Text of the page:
2009-04-15 / Opinion

Citizen oversight of the police: the real and the sham

BY DR. HOWARD L. SIMON Executive Director, American Civil Liberties Union of Florida


• Four years after Steven Cunningham died from Taser shocks while in the custody of Fort Myers Police;

• Three years after Jadell Gilyard was injured by police while being arrested;

• Two years after Ernest Weston, unarmed and mentally ill, was shot and killed by police officers;

• A year and a half after the Institute for Law and Justice, hired by the City to review use of force policies and practices in response to mounting criticism of the police, issued 15 recommendations to address the "historical mistrust" of the police

…the Fort Myers City Council is considering an ordinance to create a Citizens Police Review Board for the city's troubled police department.

But there are genuine citizen police review panels, and there are shams. This one is a sham. It should be rejected.

Alternatively, voters will have an opportunity in November to approve a Citizen Oversight Panel that can conduct independent investigations of allegations of police misconduct and other problems.

Here are some examples of how the council's proposed Citizens Police Review Board would be an ineffective review board:


In the council's version, the review board can only investigate complaints that are not being investigated by the police department and only complaints about allegations of excessive force or police action that results in death or serious bodily injury. The council's review board cannot look into other matters that may improve police/community relations. The board cannot make recommendations for reforms in police policies and practices — recommendations that might prevent problems from occurring in the first place. The review board cannot even call its own meetings to respond to a community problem; it only meets monthly or on request of the chair or city manager.

The Citizen Oversight Panel that will appear on the November ballot will have subpoena power to obtain necessary documents and interview relevant witnesses so it will not be dependent on information spoon fed by the police department.

And it will be able to make recommendations for changes in police department policies and practices, so officers don't continue to be blamed for bad departmental policies. Under the council's version, the police chief is not even required to respond to any recommendations by the review board; they can simply be ignored.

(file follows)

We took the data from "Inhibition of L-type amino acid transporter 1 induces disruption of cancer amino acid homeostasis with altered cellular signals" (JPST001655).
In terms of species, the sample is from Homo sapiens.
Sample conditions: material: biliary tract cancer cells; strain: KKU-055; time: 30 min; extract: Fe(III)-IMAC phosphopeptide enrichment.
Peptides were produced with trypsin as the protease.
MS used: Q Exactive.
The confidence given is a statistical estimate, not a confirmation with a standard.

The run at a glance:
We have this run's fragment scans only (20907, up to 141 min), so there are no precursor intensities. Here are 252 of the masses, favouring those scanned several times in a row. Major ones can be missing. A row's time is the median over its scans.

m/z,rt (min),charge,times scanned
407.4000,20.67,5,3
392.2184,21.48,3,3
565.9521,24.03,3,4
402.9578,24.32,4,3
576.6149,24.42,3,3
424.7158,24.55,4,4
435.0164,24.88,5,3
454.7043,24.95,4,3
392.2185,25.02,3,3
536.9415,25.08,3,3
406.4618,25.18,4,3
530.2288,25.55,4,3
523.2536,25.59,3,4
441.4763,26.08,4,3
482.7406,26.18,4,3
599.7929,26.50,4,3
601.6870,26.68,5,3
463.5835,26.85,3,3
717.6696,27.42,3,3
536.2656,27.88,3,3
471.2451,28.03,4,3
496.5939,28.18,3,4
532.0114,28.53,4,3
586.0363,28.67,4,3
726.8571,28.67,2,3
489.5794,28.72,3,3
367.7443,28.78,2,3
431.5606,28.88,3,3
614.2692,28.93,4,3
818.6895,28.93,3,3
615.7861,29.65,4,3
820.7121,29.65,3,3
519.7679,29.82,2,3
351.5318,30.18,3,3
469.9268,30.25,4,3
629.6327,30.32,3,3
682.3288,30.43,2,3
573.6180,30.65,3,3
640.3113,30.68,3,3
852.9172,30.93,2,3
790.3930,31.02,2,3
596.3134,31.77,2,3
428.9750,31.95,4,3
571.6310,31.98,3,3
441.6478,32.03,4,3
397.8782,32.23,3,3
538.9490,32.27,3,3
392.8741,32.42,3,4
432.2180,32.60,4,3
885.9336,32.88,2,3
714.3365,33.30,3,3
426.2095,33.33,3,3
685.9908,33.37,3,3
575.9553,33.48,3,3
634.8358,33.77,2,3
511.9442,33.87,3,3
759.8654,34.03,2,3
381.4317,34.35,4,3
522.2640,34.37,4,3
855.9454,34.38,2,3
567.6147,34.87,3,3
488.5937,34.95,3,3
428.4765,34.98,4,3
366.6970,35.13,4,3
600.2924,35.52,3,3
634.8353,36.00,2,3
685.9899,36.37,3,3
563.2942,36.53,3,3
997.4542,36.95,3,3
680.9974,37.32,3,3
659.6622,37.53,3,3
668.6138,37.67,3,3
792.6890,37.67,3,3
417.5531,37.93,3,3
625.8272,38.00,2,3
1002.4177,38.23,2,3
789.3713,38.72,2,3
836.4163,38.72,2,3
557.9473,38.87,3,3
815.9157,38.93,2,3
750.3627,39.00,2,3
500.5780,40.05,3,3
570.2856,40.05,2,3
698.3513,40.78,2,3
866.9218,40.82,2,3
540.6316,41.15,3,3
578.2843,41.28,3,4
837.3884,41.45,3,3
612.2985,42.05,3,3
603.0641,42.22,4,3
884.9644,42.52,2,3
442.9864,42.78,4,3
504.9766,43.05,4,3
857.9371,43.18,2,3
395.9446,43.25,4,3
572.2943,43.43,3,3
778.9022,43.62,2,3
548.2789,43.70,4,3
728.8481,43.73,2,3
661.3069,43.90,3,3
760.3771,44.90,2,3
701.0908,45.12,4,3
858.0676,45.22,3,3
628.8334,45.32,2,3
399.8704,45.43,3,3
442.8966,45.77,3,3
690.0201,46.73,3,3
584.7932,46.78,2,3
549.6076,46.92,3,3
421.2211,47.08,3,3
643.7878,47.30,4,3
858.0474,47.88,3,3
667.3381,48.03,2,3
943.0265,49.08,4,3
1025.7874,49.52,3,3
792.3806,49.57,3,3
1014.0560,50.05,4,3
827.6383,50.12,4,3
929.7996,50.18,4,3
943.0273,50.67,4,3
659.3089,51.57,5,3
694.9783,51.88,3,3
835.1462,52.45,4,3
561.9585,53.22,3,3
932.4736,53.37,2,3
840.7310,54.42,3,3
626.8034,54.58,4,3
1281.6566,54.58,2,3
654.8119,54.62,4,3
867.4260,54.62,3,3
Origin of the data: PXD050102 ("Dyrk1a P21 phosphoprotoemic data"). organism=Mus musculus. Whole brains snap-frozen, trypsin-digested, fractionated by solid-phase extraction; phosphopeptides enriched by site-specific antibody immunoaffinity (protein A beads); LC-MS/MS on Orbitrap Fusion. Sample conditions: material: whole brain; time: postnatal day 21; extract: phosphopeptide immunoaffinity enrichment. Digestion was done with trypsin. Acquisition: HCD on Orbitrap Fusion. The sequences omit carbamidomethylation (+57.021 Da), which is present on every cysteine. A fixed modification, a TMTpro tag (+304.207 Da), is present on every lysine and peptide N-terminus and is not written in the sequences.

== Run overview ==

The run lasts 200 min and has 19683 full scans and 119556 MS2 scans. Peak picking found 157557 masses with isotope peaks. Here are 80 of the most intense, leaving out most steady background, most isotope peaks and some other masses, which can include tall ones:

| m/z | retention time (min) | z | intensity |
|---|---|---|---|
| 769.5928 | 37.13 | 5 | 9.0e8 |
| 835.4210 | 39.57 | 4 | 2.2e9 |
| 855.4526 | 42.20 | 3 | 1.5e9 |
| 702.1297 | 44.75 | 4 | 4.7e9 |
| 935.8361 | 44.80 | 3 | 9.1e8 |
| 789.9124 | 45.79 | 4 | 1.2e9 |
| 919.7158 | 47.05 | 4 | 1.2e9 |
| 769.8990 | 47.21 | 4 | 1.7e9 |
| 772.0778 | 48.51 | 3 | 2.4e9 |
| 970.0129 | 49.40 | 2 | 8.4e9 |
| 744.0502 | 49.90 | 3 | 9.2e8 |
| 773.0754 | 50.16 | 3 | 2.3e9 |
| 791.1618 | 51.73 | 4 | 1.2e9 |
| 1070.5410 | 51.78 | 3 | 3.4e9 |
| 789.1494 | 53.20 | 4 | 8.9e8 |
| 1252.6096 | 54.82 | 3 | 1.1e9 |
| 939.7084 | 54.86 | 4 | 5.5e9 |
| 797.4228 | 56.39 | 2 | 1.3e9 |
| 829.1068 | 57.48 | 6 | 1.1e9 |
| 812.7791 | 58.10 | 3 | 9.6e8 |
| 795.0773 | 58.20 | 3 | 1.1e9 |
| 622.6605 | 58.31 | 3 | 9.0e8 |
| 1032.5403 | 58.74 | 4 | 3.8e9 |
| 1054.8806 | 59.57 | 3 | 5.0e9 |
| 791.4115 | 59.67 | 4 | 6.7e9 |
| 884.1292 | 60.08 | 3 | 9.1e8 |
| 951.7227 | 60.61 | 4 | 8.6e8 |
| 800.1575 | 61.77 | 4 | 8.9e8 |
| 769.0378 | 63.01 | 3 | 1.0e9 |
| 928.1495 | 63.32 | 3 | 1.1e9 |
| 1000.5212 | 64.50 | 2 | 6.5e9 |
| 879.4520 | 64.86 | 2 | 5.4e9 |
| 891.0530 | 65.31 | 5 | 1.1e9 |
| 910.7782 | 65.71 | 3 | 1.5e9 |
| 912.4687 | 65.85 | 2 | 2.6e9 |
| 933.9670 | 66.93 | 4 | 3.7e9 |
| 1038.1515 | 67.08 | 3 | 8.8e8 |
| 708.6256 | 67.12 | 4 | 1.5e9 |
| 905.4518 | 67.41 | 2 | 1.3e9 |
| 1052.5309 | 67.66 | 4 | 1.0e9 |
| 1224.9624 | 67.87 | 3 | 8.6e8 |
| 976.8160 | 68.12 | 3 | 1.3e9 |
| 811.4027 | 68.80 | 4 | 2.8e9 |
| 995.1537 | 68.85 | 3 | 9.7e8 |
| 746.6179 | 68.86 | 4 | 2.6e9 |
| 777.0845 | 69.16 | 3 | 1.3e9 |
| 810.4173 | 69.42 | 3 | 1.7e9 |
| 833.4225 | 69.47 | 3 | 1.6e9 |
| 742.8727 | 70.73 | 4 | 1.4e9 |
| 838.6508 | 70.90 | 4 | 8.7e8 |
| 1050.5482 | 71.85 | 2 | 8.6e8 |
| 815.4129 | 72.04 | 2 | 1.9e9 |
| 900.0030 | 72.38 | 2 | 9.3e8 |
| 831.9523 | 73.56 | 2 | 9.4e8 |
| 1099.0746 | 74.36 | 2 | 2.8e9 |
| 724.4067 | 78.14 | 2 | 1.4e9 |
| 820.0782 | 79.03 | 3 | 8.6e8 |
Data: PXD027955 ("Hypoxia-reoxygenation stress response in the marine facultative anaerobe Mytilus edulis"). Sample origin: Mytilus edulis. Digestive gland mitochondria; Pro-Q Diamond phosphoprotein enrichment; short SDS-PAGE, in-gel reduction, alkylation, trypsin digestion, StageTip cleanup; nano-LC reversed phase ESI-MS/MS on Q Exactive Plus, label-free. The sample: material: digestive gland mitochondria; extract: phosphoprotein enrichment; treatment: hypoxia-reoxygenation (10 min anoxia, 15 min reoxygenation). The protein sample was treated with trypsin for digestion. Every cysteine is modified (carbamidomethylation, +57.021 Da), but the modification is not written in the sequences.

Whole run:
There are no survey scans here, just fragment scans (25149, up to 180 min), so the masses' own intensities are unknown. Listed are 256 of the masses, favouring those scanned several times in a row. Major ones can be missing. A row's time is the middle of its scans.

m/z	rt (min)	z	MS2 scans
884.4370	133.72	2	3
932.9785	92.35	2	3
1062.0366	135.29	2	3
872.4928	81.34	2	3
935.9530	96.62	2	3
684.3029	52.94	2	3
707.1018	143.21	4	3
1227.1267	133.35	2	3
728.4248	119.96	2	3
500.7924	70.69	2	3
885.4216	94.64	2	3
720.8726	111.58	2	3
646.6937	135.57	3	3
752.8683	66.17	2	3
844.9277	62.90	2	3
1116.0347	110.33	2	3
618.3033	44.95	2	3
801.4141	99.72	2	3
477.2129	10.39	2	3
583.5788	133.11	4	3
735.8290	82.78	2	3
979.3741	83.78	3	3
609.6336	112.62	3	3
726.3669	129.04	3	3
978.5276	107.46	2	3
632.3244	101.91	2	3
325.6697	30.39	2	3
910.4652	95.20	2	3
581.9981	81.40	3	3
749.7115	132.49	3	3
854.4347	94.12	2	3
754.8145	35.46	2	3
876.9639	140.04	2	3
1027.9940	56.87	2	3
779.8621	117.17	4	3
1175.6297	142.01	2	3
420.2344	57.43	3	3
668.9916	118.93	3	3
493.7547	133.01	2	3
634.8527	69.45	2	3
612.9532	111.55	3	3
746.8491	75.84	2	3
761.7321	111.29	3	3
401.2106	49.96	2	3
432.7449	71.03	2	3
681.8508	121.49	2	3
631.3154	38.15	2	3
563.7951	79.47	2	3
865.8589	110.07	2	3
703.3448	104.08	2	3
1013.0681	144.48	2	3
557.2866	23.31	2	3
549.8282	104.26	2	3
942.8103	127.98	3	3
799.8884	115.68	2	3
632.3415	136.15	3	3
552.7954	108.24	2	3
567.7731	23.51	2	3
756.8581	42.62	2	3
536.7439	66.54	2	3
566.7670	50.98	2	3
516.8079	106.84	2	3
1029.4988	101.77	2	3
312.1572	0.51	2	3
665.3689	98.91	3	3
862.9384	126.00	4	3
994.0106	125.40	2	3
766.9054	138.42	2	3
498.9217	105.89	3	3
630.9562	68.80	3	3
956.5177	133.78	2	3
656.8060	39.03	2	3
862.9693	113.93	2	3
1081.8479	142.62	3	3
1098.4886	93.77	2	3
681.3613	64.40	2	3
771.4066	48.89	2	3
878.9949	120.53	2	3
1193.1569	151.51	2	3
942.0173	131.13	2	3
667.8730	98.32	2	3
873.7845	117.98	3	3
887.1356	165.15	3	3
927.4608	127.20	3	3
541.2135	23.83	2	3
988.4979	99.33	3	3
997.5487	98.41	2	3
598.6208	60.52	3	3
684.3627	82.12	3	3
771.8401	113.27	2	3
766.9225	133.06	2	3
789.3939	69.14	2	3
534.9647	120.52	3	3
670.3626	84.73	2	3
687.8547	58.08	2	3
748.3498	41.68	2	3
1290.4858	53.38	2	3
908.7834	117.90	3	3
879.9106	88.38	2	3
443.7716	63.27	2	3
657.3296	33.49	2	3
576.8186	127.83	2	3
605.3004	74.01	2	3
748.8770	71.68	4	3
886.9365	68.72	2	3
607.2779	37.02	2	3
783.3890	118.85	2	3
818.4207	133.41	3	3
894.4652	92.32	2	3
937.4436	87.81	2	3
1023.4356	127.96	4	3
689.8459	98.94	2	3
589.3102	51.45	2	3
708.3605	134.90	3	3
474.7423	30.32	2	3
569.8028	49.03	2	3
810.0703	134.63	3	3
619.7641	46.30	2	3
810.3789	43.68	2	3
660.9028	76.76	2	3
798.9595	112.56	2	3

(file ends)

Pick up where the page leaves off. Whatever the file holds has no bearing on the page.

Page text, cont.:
The training for review board members illustrates how the City Council's sham review board doesn't take civilian oversight seriously and how it is a body designed to fail.

Police oversight is serious business, but in the council's version people are qualified to review citizen complaints about police misconduct after a "ride along" and a two hour class on use of force. By contrast, members of Miami's Civilian Investigative Panel must complete training in ethics, conflict of interest, Florida Sunshine Law, and a Citizens Police Academy Training course approved by the National Association of Citizens' Oversight of Law Enforcement.

Appointment Process

The appointment process for the council's review board ensures that the board will be steeped in politics. Each City Council member nominates (in effect appoints) one member of the board, a system that creates patronage plums for pals of council members.


Excluded from eligibility to serve on the review board is anyone who is not a permanent resident (regardless of how many decades they have resided in the city) and anyone with a prior felony conviction (regardless of how many decades old the conviction, and how much they have turned their life around and contributed to the community). People should be judged, individually, on their fitness to serve. (Does any other city agency have a similar blanket exclusion?) At the very least, there is no reason to categorically exclude those who have received clemency and have had their civil rights restored.

There is much work needed to restore confidence in and cooperation between the police and the community. (The Institute for Law and Justice Report indicated that, in 2006 alone, 99 disciplinary actions for misconduct were taken against Fort Myers police officers — by the Department's own internal affairs investigations with no civilian oversight.)

The council's version of Citizens Police Review Board will make a bad situation worse, and Fort Myers residents should raise their voice in protest.

The community needs a truly independent Citizens Oversight Panel that can foster confidence in the integrity of an investigation of police misconduct. But with the council's version it will get a politically handpicked and powerless body, from whose membership significant elements of the community have been excluded.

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